-- Ignition timing too advanced.

    -- Inlet temperature too high due to insufficient underbonnett ventilation or high exhaust back pressure. Failure to switch the inlet air flap to summer operation or a defective automatic inlet temperature control system also result in a significant increase in the inlet air temperature.

    FUEL FLOODING
    Fuel flooding can be caused by a too rich mixture, loss of compression pressure or combustion irregularities which lead to incomplete combustion. The lubrication of piston, piston ring and cylinder bearing surfaces becomes increasingly ineffective. Mixed friction with wear, oil consumption and scuffing are the consequences.

    ----------

    The pictures he posted show this:

    Detonation causes three types of failure:
    1.Mechanical damage (broken ring lands)
    2.Abrasion (pitting of the piston crown)
    3.Overheating (scuffed piston skirts due to excess heat input or high coolant temperatures)


    I do this for a living, I am NOT a backyard do it yourselfer (even though there are tons that actuall do have enough knowledge to recognize this).

    This is what I do for a living and my qualifications speak for themselves.


  11. #26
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    Re: Piston detonation evidence - 1998 Northstar

    I would like to thank everybody for their input and help on this. That was quite a bit of reading in those links.

    I have decided to wet-sand the affected pistons to dress them up a little.

    I imagine the previous owner probably ran the motor quite hot. Again this motor came out of a 96 Eldorado with unknown mileage. We just got the crank back today from the machine shop, we had it polished.

    Now I guess I should start a build thread. I am no master mechanic and could use all the tips this great site and members provides.

  12. #27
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    Re: Piston detonation evidence - 1998 Northstar

    couple hours later



    Couple more hours with black fingers



    How about buffing the piston tops when I am done, any benefit?

  13. #28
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    Re: Piston detonation evidence - 1998 Northstar

    What grit sandpaper did you use?

    I'd wet sand it to 800/1000 and be done with it.

    320 then 400, then 600, then 800/1000. Wash the piston thoroughly and that's it.

    Looks like you've removed most of the issues, you won't get it all but nothing is perfect. .

    Good luck.

  14. #29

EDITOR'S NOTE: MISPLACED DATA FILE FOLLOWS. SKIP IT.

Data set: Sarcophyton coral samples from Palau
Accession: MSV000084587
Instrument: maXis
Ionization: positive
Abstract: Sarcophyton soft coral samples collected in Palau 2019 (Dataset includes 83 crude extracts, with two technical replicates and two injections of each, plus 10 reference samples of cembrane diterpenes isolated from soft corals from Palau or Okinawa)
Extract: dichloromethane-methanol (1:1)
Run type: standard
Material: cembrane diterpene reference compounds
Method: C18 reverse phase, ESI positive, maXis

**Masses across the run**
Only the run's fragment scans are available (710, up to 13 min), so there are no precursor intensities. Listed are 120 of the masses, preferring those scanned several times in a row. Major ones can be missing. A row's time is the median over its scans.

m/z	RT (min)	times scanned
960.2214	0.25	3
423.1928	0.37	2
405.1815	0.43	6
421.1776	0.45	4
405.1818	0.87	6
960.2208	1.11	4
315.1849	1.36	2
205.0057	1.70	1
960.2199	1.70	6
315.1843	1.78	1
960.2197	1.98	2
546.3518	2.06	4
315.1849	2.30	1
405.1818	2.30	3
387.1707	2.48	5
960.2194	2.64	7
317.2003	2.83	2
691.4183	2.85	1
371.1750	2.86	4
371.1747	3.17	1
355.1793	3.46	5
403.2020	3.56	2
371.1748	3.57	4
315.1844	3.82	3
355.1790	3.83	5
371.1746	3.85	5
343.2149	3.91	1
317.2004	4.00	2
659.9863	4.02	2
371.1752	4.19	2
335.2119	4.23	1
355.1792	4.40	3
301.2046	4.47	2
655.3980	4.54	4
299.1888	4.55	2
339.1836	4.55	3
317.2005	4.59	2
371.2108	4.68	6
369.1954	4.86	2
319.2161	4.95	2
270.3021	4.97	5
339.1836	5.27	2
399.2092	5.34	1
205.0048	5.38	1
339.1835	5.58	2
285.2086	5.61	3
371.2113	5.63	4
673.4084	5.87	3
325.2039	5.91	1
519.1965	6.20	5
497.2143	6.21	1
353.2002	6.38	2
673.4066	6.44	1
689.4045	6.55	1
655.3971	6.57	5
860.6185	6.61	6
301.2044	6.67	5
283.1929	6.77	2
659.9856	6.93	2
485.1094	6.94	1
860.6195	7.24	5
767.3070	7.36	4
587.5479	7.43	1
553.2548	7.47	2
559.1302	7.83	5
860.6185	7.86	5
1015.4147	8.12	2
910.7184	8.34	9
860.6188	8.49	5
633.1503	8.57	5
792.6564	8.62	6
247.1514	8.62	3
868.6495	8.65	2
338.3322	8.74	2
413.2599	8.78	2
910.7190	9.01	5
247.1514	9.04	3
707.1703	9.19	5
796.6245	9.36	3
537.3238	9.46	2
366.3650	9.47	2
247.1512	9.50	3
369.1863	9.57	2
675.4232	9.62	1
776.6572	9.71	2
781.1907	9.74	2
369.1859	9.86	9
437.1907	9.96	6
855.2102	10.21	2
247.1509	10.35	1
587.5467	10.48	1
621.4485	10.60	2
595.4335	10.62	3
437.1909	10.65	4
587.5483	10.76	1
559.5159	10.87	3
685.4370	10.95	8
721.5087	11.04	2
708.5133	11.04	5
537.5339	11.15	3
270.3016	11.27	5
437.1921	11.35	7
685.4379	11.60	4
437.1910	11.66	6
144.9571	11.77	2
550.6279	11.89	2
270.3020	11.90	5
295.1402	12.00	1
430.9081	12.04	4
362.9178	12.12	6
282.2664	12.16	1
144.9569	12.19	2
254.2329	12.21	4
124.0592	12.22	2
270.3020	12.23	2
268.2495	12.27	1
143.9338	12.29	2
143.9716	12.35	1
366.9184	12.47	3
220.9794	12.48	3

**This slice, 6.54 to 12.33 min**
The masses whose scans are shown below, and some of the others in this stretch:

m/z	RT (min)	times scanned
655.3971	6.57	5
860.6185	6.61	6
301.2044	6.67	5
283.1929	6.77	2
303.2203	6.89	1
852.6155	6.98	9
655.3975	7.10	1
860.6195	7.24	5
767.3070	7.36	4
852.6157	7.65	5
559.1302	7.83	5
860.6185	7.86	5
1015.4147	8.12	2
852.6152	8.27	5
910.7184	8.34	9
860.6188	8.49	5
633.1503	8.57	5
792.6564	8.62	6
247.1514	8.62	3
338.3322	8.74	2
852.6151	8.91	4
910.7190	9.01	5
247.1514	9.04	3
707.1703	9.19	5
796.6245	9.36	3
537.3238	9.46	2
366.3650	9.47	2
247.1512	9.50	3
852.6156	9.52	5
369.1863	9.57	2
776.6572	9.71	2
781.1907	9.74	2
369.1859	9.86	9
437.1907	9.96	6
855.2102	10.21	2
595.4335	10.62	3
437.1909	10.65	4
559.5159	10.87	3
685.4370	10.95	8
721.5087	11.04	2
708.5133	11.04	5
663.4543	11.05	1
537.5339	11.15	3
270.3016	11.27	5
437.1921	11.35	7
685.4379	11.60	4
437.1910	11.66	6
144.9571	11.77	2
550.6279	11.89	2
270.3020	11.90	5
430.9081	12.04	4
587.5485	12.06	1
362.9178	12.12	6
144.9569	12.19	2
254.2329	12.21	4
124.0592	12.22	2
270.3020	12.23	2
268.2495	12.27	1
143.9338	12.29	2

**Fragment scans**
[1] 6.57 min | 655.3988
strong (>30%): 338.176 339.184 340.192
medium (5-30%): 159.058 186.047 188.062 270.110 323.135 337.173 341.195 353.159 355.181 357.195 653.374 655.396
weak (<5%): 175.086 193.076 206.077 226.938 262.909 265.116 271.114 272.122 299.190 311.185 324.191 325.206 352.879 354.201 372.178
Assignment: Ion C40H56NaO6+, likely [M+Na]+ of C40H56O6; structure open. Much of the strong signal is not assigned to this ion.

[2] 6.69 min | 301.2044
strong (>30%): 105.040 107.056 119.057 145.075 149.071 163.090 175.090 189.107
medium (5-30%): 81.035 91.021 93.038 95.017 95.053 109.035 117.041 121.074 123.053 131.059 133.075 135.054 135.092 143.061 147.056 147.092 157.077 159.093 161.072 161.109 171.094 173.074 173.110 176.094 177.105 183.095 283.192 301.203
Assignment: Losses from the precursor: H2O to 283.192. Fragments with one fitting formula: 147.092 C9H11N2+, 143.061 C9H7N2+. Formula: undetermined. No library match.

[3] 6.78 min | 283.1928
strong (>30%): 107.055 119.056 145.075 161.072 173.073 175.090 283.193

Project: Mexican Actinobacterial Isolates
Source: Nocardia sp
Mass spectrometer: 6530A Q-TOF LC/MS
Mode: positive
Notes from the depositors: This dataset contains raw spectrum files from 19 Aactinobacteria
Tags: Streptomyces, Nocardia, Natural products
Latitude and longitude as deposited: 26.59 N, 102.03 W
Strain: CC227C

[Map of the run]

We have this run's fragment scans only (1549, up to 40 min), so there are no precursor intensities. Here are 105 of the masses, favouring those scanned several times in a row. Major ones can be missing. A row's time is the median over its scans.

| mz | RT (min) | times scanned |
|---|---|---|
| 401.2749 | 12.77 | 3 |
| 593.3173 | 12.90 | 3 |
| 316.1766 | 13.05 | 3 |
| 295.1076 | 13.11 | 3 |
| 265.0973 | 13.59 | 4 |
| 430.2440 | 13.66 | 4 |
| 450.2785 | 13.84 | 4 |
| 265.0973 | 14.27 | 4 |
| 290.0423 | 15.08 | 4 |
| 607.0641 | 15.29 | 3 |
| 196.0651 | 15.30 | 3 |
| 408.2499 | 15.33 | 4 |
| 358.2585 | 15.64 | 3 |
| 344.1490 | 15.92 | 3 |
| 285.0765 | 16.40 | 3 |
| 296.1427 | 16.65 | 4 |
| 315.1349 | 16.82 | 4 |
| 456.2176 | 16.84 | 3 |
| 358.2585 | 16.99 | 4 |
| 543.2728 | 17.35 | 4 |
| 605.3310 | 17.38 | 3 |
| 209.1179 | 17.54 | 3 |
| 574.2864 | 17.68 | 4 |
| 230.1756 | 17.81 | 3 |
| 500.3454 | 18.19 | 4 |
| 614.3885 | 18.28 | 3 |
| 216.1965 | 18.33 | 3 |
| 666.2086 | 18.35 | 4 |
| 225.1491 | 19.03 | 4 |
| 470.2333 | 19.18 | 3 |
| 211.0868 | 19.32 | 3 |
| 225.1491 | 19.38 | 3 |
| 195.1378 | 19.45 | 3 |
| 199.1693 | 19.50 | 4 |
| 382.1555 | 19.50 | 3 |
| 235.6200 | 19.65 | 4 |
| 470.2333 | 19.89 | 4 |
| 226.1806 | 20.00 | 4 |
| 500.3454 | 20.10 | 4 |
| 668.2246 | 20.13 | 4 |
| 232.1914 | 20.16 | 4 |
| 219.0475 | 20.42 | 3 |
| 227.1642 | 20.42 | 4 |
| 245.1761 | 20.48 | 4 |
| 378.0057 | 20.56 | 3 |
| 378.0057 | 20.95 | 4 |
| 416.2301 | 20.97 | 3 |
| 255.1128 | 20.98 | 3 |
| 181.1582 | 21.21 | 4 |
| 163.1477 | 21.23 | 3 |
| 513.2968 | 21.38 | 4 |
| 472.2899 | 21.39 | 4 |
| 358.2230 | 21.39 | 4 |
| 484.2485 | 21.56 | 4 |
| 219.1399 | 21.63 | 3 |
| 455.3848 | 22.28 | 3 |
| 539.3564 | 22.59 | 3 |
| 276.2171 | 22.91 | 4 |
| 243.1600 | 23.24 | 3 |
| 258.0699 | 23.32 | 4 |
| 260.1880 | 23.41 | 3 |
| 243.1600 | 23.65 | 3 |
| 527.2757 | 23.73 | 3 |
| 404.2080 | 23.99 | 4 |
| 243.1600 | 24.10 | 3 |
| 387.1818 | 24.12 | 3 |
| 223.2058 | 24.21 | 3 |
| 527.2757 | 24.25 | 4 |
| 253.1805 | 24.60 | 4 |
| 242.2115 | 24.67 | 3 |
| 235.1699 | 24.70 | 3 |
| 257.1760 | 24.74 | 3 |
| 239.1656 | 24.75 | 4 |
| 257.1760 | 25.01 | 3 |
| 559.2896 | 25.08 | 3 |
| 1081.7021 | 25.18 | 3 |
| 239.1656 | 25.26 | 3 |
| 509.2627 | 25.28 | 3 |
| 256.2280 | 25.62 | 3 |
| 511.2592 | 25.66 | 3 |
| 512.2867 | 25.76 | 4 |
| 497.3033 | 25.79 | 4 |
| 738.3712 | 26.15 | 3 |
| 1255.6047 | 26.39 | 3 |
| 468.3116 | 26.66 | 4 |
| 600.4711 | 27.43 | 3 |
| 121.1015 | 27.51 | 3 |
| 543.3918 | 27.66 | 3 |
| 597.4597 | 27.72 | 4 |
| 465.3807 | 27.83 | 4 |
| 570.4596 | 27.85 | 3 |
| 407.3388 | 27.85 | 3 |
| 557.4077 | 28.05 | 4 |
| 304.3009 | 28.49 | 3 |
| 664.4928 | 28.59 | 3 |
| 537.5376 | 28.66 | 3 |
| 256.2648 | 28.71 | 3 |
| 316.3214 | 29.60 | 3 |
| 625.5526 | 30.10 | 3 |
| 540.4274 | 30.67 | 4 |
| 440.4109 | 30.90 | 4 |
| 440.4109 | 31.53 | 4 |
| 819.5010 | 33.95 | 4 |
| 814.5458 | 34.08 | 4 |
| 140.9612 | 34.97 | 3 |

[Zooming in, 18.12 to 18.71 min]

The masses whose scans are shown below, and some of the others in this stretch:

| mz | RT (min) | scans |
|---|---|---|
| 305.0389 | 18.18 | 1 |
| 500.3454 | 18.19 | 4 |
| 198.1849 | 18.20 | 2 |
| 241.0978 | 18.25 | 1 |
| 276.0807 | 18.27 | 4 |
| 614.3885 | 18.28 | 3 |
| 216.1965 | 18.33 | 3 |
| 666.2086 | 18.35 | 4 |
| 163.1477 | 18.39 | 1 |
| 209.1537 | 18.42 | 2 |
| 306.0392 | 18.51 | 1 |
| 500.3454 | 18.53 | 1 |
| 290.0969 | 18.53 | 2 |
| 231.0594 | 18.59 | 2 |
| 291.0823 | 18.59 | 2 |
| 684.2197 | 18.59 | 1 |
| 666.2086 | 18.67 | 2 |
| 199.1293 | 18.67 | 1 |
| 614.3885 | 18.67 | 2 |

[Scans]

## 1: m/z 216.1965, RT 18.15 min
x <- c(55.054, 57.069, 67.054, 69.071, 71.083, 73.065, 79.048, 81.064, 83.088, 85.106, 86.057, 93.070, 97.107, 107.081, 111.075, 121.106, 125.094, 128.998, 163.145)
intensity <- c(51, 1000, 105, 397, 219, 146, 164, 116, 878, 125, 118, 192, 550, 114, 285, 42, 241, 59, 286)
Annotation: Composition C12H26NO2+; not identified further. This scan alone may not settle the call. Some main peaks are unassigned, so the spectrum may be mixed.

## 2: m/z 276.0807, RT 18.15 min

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    Re: Piston detonation evidence - 1998 Northstar

    Not necessary to buff the tops, but again, before the heads go on it looks trick and would make a nice file picture..............

    Just for grins and kicks, here are some of the possibilities for a Northstar - BUT many are NOT workable in the FWD configuration - the modifier - CHRFAB - does some gorgeous engines for sand rails and kit cars.................. this article merely explains some of the Northstar technical points.

    http://www.hotrod.com/pitstop/hrdp_1...n/viewall.html

    SC2150 asked how many engines I have built. I have no idea - a lot - been doing engines of various types, makes, models since my first MG OHV 1250cc overhaul in 1954. Worked part-time as an engine mechanic at 3 foreign car shops in DC during high school. Did a flathead V-12 Lincoln Zephyr in the late 50's, along with a bunch of B-Block flatheads. Even throughout my Navy career I still built engines as a hobby - and Navy bases seem to have great automobile hobby shops where sailors can work and store stuff while at sea. In '83 I started on the Ford 302 series in the Mustang "GT" Fox body cars. Among other engines, my marine business builds Olds 455 engines from slow-speed workhorse to tweaky screamer (although - you twist a 455 over 5500 for a while, it comes apart). Anyway, I enjoy the challenges and the friendships - as SC2150 knows, as an engine builder you become acquainted with every gearhead and machinist in a wide radius of your work. Right now, I'm in the middle of doing a '65 Pontiac 389 for a guy in the Kent Island Cruisers - he's restoring a '65 LeMans sedan as a sleeper. I will probably never touch a later Cadillac engine than 2003 - no desire to start over, and arthritis is slowly eroding my ability to do fine assembly work. One thing I can take pride in is that over the years none - not one - of my engine rebuilds has been a "come back".

    EDIT at 1255: 1968, Naples, Italy. Apartment parking lot. My '65 Chevelle Malibu SS 327/350 developed a bad head gasket - coolant leaking into #2 cylinder. Did a decarbonising and top overhaul in the open with essentially NO proper tools or parts. The top of the piston looked exactly like dkoz' "mouse bites" analogy. Rolled it to TDC, packed the edge of the crown with grease and rotary wire brushed the edges of the hundred or so pits smooth. Cranked the piston down an inch and cleaned the bore. I blew that engine at the strip in Willimantic, CT in 1972.
    98eldo32v and 98eldo32v like this.

  15. #30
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    Re: Piston detonation evidence - 1998 Northstar

    I was using 1200.
    The only other grit I could find in my hoarding mess was 150 LOL, I think I have a file smoother than that.
    Wish I had lower grits, that would save me a lot of work and finger swapping.

    ----------

    Sub you just made me drool on my keyboard with link.